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NASA Spots Typhoon Nida’s rainfall, approach to China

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NASA Spots Typhoon Nida’s rainfall, approach to China

On Aug. 1, 2016, at 1:15 a.m. EDT (5:15 a.m. UTC) NASA-NOAA’s Suomi NPP satellite captured this visible light image of Typhoon Nida approaching China. Credit: NASA/NOAA NASA satellites provided a look at Typhoon Nida’s size, clouds, rainfall and cloud heights as it approached southeastern China. The fifth named tropical cyclone, Nida, known as Carina in the Philippines, formed in the Pacific Ocean east of the Philippines on July 29, 2016 (UTC). After moving over Luzon in the northern part of the country, Nida emerged in the South China Sea where it re-strengthened as moved toward southeastern China.
The Global Precipitation Measurement mission, or GPM, core observatory satellite viewed Tropical Storm Nida on Saturday, July 30, 2016, at 11:01 a.m. EDT (3:01 p.m. UTC) when winds were estimated at 63 mph (55 knots). GPM showed an organized tropical cyclone with scattered rain bands circulating around the center of circulation west of central Luzon. GPM found that rain was falling at a rate of over 3.5 inches (89 mm) per hour in some intense feeder (thunderstorm) bands.
At NASA’s Goddard Space Flight Center in Greenbelt, Maryland, GPM data was used to create a 3-D image of the storm. Tropical Storm Nida’s rainfall structure was measured by GPM’s radar (DPR Ku Band). DPR showed that storm tops reached heights of over 10.5 miles (17 km) in intense storms within a feeder band north of Nida’s center. The GPM satellite analyzed Tropical Storm Nida on Saturday, July 30, 2016, at 11:01 a.m. EDT (1501 UTC) and found storm tops reached heights of over 10.5 miles (17 km) in intense storms within a feeder band north of Nida’s center and rain falling at over 3.5 inches (89 mm) per hour. Credit: NASA/JAXA/Hal Pierce GPM is a joint mission between NASA and the Japanese space agency JAXA.
On Aug. 1 at 1:15 a.m. EDT (5:15 a.m. UTC ) the Visible Infrared Imaging Radiometer Suite (VIIRS) instrument aboard NASA-NOAA’s Suomi NPP satellite captured a visible light image of Typhoon Nida approaching Hong Kong. The VIIRS image showed that Nida maintained an eye with bands of thunderstorms circling it. At the time of the image, the northwestern quadrant of the typhoon was over coastal southeastern China.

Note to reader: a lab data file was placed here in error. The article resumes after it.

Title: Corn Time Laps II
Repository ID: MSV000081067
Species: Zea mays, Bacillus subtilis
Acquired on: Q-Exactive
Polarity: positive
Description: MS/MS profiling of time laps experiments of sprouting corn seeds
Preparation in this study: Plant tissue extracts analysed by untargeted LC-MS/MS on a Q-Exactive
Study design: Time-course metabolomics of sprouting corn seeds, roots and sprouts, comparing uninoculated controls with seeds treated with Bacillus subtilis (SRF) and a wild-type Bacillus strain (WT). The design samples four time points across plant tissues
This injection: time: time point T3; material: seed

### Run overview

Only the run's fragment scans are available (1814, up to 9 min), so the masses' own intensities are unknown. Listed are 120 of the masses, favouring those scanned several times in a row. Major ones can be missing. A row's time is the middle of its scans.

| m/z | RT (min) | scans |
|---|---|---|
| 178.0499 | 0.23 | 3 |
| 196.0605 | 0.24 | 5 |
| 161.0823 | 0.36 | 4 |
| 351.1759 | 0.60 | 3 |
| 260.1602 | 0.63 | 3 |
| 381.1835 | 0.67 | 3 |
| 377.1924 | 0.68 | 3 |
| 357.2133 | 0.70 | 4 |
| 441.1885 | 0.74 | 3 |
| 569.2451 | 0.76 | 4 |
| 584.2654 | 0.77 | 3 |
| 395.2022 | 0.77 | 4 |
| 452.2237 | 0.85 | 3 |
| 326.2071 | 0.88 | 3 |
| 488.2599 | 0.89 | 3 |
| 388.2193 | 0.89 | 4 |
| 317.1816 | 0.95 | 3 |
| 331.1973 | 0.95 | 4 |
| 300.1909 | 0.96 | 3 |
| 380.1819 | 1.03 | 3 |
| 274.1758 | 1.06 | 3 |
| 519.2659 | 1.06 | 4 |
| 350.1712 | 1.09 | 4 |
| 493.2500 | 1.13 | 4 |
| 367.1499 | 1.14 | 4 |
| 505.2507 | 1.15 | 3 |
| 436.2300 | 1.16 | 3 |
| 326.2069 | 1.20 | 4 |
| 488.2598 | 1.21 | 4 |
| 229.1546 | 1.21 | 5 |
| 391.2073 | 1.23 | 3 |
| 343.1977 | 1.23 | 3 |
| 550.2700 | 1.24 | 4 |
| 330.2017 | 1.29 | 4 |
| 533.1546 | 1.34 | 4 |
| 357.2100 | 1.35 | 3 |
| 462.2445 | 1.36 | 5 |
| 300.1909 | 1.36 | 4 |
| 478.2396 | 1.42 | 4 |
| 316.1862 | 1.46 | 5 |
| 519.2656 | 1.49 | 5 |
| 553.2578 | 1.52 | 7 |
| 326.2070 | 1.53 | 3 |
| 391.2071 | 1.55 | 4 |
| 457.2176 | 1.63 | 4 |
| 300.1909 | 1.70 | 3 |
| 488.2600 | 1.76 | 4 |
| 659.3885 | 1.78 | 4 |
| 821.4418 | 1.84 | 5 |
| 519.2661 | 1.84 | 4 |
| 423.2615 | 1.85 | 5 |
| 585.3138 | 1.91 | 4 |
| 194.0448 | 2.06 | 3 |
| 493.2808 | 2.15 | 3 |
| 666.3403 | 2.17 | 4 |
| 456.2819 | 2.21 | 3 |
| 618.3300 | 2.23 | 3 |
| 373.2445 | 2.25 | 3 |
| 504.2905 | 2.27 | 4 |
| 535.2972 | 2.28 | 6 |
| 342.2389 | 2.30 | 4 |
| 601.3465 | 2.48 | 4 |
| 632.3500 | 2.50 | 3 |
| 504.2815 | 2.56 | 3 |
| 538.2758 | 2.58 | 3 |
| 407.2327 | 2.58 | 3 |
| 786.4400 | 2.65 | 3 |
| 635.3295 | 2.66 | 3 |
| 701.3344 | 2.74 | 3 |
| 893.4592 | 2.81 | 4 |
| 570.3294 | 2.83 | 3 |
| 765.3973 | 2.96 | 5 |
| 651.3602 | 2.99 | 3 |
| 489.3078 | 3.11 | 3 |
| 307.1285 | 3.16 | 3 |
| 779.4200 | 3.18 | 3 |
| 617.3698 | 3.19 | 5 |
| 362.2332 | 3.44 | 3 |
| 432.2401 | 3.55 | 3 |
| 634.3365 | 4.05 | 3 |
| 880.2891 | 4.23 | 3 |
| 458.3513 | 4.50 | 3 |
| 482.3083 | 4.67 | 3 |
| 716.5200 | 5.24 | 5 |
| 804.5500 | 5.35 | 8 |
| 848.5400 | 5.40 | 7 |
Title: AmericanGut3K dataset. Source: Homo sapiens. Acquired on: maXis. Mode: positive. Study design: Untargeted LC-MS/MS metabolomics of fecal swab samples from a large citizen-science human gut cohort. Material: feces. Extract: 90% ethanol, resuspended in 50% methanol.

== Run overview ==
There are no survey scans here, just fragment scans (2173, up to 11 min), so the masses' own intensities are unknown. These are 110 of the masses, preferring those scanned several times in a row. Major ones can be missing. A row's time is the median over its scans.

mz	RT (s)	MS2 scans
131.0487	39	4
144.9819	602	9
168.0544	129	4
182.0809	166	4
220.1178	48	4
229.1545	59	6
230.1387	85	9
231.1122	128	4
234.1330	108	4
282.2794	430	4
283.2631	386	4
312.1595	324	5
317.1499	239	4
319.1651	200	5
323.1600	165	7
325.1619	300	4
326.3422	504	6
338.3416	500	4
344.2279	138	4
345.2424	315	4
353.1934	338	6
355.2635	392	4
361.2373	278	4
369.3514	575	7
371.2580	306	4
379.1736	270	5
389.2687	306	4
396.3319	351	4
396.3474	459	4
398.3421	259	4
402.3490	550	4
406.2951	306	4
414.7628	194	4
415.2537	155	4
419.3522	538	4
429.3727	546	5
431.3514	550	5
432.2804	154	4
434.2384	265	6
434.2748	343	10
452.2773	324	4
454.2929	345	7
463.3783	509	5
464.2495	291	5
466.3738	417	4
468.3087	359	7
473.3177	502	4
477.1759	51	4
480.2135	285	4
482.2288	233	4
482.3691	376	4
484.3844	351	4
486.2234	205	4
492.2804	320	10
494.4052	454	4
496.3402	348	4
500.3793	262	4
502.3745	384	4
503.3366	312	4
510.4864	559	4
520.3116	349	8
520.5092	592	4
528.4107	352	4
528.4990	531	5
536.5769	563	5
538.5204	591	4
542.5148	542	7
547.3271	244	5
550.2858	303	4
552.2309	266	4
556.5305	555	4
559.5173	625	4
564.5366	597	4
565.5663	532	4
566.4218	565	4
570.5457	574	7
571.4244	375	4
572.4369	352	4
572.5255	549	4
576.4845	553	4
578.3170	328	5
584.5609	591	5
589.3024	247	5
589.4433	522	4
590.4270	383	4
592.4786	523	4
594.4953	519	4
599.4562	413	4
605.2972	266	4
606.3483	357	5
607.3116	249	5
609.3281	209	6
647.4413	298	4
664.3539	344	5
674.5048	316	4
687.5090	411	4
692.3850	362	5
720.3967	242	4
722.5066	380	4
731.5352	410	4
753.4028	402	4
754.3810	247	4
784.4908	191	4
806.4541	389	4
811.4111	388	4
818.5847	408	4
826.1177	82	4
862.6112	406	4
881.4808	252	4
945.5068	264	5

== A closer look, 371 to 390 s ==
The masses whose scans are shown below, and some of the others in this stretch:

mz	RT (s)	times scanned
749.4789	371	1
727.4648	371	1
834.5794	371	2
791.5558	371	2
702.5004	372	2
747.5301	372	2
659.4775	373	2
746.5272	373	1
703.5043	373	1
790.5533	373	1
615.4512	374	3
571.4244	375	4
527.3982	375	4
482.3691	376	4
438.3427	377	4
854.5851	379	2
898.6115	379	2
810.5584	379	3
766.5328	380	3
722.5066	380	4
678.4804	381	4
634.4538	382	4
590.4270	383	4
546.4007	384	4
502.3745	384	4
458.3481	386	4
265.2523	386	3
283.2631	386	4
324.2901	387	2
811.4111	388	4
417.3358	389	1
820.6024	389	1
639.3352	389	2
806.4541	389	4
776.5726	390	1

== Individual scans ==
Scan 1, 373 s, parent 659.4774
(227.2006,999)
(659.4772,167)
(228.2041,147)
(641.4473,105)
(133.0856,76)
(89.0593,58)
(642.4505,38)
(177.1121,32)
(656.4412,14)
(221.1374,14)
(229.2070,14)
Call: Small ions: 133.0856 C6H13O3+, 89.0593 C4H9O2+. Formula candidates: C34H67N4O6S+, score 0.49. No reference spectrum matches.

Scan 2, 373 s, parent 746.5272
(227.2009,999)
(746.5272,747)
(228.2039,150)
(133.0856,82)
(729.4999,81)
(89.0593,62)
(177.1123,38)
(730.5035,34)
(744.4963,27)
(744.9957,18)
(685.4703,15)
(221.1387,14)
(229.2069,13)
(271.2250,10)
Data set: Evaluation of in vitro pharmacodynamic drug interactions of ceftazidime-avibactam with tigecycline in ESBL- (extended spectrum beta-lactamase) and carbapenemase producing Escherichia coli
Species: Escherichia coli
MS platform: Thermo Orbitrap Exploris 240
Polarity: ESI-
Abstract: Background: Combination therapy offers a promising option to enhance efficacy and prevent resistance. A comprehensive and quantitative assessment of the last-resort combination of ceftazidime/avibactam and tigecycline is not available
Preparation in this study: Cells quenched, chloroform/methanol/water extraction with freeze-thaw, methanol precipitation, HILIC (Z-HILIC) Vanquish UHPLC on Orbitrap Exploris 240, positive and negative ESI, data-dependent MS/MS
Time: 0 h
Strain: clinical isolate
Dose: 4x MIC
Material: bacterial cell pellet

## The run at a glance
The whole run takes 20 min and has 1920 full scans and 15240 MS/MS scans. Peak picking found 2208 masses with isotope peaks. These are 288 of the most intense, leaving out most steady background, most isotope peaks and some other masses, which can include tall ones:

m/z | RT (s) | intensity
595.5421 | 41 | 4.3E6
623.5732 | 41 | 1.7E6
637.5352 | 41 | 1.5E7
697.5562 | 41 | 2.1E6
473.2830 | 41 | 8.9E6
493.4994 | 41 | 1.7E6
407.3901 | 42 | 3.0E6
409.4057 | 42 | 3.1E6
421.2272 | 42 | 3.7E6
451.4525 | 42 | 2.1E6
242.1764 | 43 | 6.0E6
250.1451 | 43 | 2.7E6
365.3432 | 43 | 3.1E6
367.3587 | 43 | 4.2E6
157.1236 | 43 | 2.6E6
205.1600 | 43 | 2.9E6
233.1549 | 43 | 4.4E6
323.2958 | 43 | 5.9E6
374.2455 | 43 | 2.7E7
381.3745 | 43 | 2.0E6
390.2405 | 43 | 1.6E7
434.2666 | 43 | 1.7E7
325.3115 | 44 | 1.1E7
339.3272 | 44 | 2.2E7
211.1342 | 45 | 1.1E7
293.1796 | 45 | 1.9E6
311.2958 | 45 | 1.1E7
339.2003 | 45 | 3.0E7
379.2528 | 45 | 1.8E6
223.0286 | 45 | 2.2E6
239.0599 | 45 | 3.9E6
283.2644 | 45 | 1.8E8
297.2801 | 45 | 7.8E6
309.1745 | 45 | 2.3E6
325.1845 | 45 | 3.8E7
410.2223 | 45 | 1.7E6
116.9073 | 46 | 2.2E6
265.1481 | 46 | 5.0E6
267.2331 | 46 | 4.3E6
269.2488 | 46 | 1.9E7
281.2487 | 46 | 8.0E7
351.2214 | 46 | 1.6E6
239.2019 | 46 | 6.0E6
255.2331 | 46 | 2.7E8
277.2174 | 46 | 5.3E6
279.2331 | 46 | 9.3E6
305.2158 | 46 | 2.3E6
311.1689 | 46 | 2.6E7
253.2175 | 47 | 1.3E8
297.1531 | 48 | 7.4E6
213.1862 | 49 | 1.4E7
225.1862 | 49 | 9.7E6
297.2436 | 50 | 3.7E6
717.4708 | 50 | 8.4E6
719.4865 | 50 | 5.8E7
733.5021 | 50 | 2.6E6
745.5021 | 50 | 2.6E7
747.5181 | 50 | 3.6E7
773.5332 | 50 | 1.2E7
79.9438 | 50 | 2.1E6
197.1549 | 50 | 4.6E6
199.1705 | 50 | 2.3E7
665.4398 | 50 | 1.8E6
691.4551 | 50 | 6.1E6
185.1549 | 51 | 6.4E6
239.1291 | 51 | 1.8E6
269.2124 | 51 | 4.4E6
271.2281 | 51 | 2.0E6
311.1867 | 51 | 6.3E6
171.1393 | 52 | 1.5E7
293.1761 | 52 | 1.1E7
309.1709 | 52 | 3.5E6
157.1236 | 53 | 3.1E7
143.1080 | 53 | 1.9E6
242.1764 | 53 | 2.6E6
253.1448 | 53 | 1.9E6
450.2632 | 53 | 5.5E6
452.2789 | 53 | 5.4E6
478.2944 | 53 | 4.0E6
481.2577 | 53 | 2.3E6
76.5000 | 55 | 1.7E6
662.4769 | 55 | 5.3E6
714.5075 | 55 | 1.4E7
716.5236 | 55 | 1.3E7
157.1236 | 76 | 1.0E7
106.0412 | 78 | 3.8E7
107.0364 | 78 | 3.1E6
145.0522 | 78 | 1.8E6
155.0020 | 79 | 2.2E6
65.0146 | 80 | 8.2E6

On Monday, Aug. 1, 2016, at 11 a.m. EDT (3 p.m. UTC) the Joint Typhoon Warning Center (JTWC) reported that maximum sustained winds were near 80.5 mph (70 knots/129.6 kph), making it a category 1 hurricane on the Saffir-Simpson Wind Scale. Nida was located near 21.4 degrees north latitude and 116.6 degrees east longitude. That puts the center of Nida about 187 nautical miles east-southeast of Hong Kong. Nida was tracking to the northwest at 20.7 mph (18 knots/33.3 kph).
The Hong Kong Observatory posted the No. 8 storm signal. No. 8 signal means storm force winds at sea level are expected at sustained speeds of 40 to 73 mph (63 to 117 kph), and gusts that may exceed 112 mph (180 kph). As Nida closed in on Hong Kong, two airlines, Cathay Pacific and Dragonair suspend all departures and arrivals.
The bulletin from the Hong Kong Observatory (HKO) issued at 9:45 p.m. local Time (9:45 a.m. EDT /145 p.m. UTC) on Aug. 1 noted, ”Squalls, heavy rain and rough seas will progressively affect Hong Kong. Storm surge brought by Nida may cause flooding or sea water intrusion in some low-lying areas tomorrow morning.” For updated warnings from the HKO, visit: http://www.hko.gov.hk/wxinfo/currwx/tc2.htm.
Explore further:NASA sees heavy rain in Arabian Sea tropical cyclone
Provided by:NASA’s Goddard Space Flight Center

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